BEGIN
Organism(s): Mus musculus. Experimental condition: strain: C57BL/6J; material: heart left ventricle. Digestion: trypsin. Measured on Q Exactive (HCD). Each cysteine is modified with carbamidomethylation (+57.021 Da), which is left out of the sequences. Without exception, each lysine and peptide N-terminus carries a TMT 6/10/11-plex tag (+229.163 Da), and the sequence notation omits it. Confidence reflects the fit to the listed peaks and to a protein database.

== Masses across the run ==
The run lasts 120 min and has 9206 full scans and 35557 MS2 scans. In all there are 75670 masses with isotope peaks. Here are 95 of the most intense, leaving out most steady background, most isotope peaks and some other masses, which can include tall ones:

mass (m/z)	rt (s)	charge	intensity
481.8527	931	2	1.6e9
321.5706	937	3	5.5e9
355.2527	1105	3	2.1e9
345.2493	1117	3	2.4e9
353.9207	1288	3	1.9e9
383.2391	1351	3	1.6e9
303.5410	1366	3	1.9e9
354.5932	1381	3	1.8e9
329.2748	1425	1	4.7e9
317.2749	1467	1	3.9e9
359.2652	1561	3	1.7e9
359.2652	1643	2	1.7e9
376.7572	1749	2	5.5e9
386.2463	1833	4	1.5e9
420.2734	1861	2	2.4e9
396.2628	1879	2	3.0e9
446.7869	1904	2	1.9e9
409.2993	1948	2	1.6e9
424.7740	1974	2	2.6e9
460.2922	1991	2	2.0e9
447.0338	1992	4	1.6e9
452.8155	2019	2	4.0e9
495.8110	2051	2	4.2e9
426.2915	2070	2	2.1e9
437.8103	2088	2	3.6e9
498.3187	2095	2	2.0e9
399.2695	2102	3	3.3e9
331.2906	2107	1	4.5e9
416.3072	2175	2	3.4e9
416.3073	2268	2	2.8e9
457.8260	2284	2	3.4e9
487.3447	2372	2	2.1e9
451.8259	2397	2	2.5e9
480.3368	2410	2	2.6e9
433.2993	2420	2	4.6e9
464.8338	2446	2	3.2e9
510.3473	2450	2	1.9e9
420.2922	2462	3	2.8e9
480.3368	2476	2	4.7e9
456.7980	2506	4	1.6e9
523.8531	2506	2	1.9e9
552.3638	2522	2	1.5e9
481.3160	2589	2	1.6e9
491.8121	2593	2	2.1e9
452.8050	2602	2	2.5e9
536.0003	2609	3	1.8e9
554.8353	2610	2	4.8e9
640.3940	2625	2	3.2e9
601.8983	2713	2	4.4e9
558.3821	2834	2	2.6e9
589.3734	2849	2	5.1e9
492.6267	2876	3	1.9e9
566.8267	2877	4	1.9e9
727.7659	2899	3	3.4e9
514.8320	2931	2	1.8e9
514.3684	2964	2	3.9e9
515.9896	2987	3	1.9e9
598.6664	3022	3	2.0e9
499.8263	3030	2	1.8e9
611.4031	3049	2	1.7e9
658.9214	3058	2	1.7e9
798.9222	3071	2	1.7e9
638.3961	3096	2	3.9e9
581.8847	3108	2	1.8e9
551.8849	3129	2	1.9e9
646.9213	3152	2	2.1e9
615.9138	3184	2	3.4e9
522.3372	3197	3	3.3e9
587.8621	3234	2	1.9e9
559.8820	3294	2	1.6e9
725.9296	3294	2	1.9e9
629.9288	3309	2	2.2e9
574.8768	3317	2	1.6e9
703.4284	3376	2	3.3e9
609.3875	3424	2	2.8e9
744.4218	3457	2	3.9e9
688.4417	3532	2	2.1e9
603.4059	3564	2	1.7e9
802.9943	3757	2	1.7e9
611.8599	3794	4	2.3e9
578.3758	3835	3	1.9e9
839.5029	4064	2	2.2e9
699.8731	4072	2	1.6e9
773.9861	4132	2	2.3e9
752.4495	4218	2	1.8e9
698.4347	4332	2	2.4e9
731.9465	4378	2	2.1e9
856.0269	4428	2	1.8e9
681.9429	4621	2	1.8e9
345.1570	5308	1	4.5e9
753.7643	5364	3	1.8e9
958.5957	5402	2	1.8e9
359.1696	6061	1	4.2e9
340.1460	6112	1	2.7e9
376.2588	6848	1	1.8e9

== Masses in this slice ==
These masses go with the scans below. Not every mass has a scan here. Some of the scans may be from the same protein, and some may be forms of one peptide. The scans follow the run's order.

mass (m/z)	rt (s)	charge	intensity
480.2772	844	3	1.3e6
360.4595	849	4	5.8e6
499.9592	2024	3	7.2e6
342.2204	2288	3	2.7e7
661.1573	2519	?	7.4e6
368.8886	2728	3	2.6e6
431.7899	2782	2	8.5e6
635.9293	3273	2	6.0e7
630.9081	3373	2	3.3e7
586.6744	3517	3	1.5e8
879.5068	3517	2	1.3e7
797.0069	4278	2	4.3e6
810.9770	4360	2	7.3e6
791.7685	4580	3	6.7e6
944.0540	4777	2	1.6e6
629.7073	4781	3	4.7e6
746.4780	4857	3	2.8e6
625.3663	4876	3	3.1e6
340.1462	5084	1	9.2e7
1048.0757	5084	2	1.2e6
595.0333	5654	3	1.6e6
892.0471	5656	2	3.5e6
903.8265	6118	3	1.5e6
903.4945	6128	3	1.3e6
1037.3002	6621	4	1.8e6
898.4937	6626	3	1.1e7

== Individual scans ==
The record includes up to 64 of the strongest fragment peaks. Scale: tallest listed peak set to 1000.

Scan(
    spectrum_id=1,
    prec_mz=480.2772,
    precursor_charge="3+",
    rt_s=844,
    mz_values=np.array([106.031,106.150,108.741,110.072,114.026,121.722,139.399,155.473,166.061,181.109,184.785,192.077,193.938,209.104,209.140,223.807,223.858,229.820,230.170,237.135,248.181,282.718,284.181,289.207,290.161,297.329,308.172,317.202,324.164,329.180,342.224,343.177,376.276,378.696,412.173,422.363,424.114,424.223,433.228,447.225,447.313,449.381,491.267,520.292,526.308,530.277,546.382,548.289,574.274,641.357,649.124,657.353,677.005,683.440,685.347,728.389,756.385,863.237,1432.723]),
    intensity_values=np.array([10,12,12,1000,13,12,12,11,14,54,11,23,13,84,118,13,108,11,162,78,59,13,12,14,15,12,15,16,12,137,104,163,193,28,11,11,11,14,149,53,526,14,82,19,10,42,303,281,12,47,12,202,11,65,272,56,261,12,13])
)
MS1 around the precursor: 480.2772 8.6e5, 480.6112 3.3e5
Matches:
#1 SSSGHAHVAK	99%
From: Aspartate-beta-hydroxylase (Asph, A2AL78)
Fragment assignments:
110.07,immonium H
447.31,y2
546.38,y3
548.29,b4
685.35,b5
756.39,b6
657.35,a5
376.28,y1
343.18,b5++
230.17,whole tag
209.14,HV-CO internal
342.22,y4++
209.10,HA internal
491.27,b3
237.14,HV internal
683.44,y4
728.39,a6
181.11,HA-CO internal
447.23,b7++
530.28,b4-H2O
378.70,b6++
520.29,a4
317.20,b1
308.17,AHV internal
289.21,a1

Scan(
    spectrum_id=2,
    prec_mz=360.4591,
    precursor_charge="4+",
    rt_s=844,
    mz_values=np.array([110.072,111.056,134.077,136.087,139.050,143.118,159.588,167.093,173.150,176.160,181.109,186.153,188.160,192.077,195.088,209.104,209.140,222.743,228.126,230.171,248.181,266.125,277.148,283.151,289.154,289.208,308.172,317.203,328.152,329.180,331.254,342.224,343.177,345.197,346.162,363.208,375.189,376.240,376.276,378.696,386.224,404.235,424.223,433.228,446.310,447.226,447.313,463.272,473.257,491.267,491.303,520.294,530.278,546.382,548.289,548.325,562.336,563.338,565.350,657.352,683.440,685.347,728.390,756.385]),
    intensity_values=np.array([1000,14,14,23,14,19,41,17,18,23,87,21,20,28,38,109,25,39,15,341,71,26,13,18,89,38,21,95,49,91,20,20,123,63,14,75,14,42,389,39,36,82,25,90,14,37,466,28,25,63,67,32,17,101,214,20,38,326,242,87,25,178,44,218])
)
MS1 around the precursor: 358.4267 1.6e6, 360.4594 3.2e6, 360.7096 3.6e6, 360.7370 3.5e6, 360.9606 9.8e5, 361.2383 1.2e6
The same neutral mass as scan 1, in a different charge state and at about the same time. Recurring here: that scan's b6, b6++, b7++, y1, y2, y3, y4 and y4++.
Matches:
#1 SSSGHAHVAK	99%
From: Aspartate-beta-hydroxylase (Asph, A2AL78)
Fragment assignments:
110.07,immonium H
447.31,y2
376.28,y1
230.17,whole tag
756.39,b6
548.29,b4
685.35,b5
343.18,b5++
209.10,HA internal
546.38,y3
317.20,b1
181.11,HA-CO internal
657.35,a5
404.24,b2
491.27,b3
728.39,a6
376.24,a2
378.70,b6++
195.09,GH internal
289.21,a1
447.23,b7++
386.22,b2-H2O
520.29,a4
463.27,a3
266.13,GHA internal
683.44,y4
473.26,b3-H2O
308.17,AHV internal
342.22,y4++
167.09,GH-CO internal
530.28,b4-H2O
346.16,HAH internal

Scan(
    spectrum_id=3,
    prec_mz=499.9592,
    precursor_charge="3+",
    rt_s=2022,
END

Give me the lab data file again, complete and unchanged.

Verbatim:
Organism(s): Mus musculus. Experimental condition: strain: C57BL/6J; material: heart left ventricle. Digestion: trypsin. Measured on Q Exactive (HCD). Each cysteine is modified with carbamidomethylation (+57.021 Da), which is left out of the sequences. Without exception, each lysine and peptide N-terminus carries a TMT 6/10/11-plex tag (+229.163 Da), and the sequence notation omits it. Confidence reflects the fit to the listed peaks and to a protein database.

== Masses across the run ==
The run lasts 120 min and has 9206 full scans and 35557 MS2 scans. In all there are 75670 masses with isotope peaks. Here are 95 of the most intense, leaving out most steady background, most isotope peaks and some other masses, which can include tall ones:

mass (m/z)	rt (s)	charge	intensity
481.8527	931	2	1.6e9
321.5706	937	3	5.5e9
355.2527	1105	3	2.1e9
345.2493	1117	3	2.4e9
353.9207	1288	3	1.9e9
383.2391	1351	3	1.6e9
303.5410	1366	3	1.9e9
354.5932	1381	3	1.8e9
329.2748	1425	1	4.7e9
317.2749	1467	1	3.9e9
359.2652	1561	3	1.7e9
359.2652	1643	2	1.7e9
376.7572	1749	2	5.5e9
386.2463	1833	4	1.5e9
420.2734	1861	2	2.4e9
396.2628	1879	2	3.0e9
446.7869	1904	2	1.9e9
409.2993	1948	2	1.6e9
424.7740	1974	2	2.6e9
460.2922	1991	2	2.0e9
447.0338	1992	4	1.6e9
452.8155	2019	2	4.0e9
495.8110	2051	2	4.2e9
426.2915	2070	2	2.1e9
437.8103	2088	2	3.6e9
498.3187	2095	2	2.0e9
399.2695	2102	3	3.3e9
331.2906	2107	1	4.5e9
416.3072	2175	2	3.4e9
416.3073	2268	2	2.8e9
457.8260	2284	2	3.4e9
487.3447	2372	2	2.1e9
451.8259	2397	2	2.5e9
480.3368	2410	2	2.6e9
433.2993	2420	2	4.6e9
464.8338	2446	2	3.2e9
510.3473	2450	2	1.9e9
420.2922	2462	3	2.8e9
480.3368	2476	2	4.7e9
456.7980	2506	4	1.6e9
523.8531	2506	2	1.9e9
552.3638	2522	2	1.5e9
481.3160	2589	2	1.6e9
491.8121	2593	2	2.1e9
452.8050	2602	2	2.5e9
536.0003	2609	3	1.8e9
554.8353	2610	2	4.8e9
640.3940	2625	2	3.2e9
601.8983	2713	2	4.4e9
558.3821	2834	2	2.6e9
589.3734	2849	2	5.1e9
492.6267	2876	3	1.9e9
566.8267	2877	4	1.9e9
727.7659	2899	3	3.4e9
514.8320	2931	2	1.8e9
514.3684	2964	2	3.9e9
515.9896	2987	3	1.9e9
598.6664	3022	3	2.0e9
499.8263	3030	2	1.8e9
611.4031	3049	2	1.7e9
658.9214	3058	2	1.7e9
798.9222	3071	2	1.7e9
638.3961	3096	2	3.9e9
581.8847	3108	2	1.8e9
551.8849	3129	2	1.9e9
646.9213	3152	2	2.1e9
615.9138	3184	2	3.4e9
522.3372	3197	3	3.3e9
587.8621	3234	2	1.9e9
559.8820	3294	2	1.6e9
725.9296	3294	2	1.9e9
629.9288	3309	2	2.2e9
574.8768	3317	2	1.6e9
703.4284	3376	2	3.3e9
609.3875	3424	2	2.8e9
744.4218	3457	2	3.9e9
688.4417	3532	2	2.1e9
603.4059	3564	2	1.7e9
802.9943	3757	2	1.7e9
611.8599	3794	4	2.3e9
578.3758	3835	3	1.9e9
839.5029	4064	2	2.2e9
699.8731	4072	2	1.6e9
773.9861	4132	2	2.3e9
752.4495	4218	2	1.8e9
698.4347	4332	2	2.4e9
731.9465	4378	2	2.1e9
856.0269	4428	2	1.8e9
681.9429	4621	2	1.8e9
345.1570	5308	1	4.5e9
753.7643	5364	3	1.8e9
958.5957	5402	2	1.8e9
359.1696	6061	1	4.2e9
340.1460	6112	1	2.7e9
376.2588	6848	1	1.8e9

== Masses in this slice ==
These masses go with the scans below. Not every mass has a scan here. Some of the scans may be from the same protein, and some may be forms of one peptide. The scans follow the run's order.

mass (m/z)	rt (s)	charge	intensity
480.2772	844	3	1.3e6
360.4595	849	4	5.8e6
499.9592	2024	3	7.2e6
342.2204	2288	3	2.7e7
661.1573	2519	?	7.4e6
368.8886	2728	3	2.6e6
431.7899	2782	2	8.5e6
635.9293	3273	2	6.0e7
630.9081	3373	2	3.3e7
586.6744	3517	3	1.5e8
879.5068	3517	2	1.3e7
797.0069	4278	2	4.3e6
810.9770	4360	2	7.3e6
791.7685	4580	3	6.7e6
944.0540	4777	2	1.6e6
629.7073	4781	3	4.7e6
746.4780	4857	3	2.8e6
625.3663	4876	3	3.1e6
340.1462	5084	1	9.2e7
1048.0757	5084	2	1.2e6
595.0333	5654	3	1.6e6
892.0471	5656	2	3.5e6
903.8265	6118	3	1.5e6
903.4945	6128	3	1.3e6
1037.3002	6621	4	1.8e6
898.4937	6626	3	1.1e7

== Individual scans ==
The record includes up to 64 of the strongest fragment peaks. Scale: tallest listed peak set to 1000.

Scan(
    spectrum_id=1,
    prec_mz=480.2772,
    precursor_charge="3+",
    rt_s=844,
    mz_values=np.array([106.031,106.150,108.741,110.072,114.026,121.722,139.399,155.473,166.061,181.109,184.785,192.077,193.938,209.104,209.140,223.807,223.858,229.820,230.170,237.135,248.181,282.718,284.181,289.207,290.161,297.329,308.172,317.202,324.164,329.180,342.224,343.177,376.276,378.696,412.173,422.363,424.114,424.223,433.228,447.225,447.313,449.381,491.267,520.292,526.308,530.277,546.382,548.289,574.274,641.357,649.124,657.353,677.005,683.440,685.347,728.389,756.385,863.237,1432.723]),
    intensity_values=np.array([10,12,12,1000,13,12,12,11,14,54,11,23,13,84,118,13,108,11,162,78,59,13,12,14,15,12,15,16,12,137,104,163,193,28,11,11,11,14,149,53,526,14,82,19,10,42,303,281,12,47,12,202,11,65,272,56,261,12,13])
)
MS1 around the precursor: 480.2772 8.6e5, 480.6112 3.3e5
Matches:
#1 SSSGHAHVAK	99%
From: Aspartate-beta-hydroxylase (Asph, A2AL78)
Fragment assignments:
110.07,immonium H
447.31,y2
546.38,y3
548.29,b4
685.35,b5
756.39,b6
657.35,a5
376.28,y1
343.18,b5++
230.17,whole tag
209.14,HV-CO internal
342.22,y4++
209.10,HA internal
491.27,b3
237.14,HV internal
683.44,y4
728.39,a6
181.11,HA-CO internal
447.23,b7++
530.28,b4-H2O
378.70,b6++
520.29,a4
317.20,b1
308.17,AHV internal
289.21,a1

Scan(
    spectrum_id=2,
    prec_mz=360.4591,
    precursor_charge="4+",
    rt_s=844,
    mz_values=np.array([110.072,111.056,134.077,136.087,139.050,143.118,159.588,167.093,173.150,176.160,181.109,186.153,188.160,192.077,195.088,209.104,209.140,222.743,228.126,230.171,248.181,266.125,277.148,283.151,289.154,289.208,308.172,317.203,328.152,329.180,331.254,342.224,343.177,345.197,346.162,363.208,375.189,376.240,376.276,378.696,386.224,404.235,424.223,433.228,446.310,447.226,447.313,463.272,473.257,491.267,491.303,520.294,530.278,546.382,548.289,548.325,562.336,563.338,565.350,657.352,683.440,685.347,728.390,756.385]),
    intensity_values=np.array([1000,14,14,23,14,19,41,17,18,23,87,21,20,28,38,109,25,39,15,341,71,26,13,18,89,38,21,95,49,91,20,20,123,63,14,75,14,42,389,39,36,82,25,90,14,37,466,28,25,63,67,32,17,101,214,20,38,326,242,87,25,178,44,218])
)
MS1 around the precursor: 358.4267 1.6e6, 360.4594 3.2e6, 360.7096 3.6e6, 360.7370 3.5e6, 360.9606 9.8e5, 361.2383 1.2e6
The same neutral mass as scan 1, in a different charge state and at about the same time. Recurring here: that scan's b6, b6++, b7++, y1, y2, y3, y4 and y4++.
Matches:
#1 SSSGHAHVAK	99%
From: Aspartate-beta-hydroxylase (Asph, A2AL78)
Fragment assignments:
110.07,immonium H
447.31,y2
376.28,y1
230.17,whole tag
756.39,b6
548.29,b4
685.35,b5
343.18,b5++
209.10,HA internal
546.38,y3
317.20,b1
181.11,HA-CO internal
657.35,a5
404.24,b2
491.27,b3
728.39,a6
376.24,a2
378.70,b6++
195.09,GH internal
289.21,a1
447.23,b7++
386.22,b2-H2O
520.29,a4
463.27,a3
266.13,GHA internal
683.44,y4
473.26,b3-H2O
308.17,AHV internal
342.22,y4++
167.09,GH-CO internal
530.28,b4-H2O
346.16,HAH internal

Scan(
    spectrum_id=3,
    prec_mz=499.9592,
    precursor_charge="3+",
    rt_s=2022,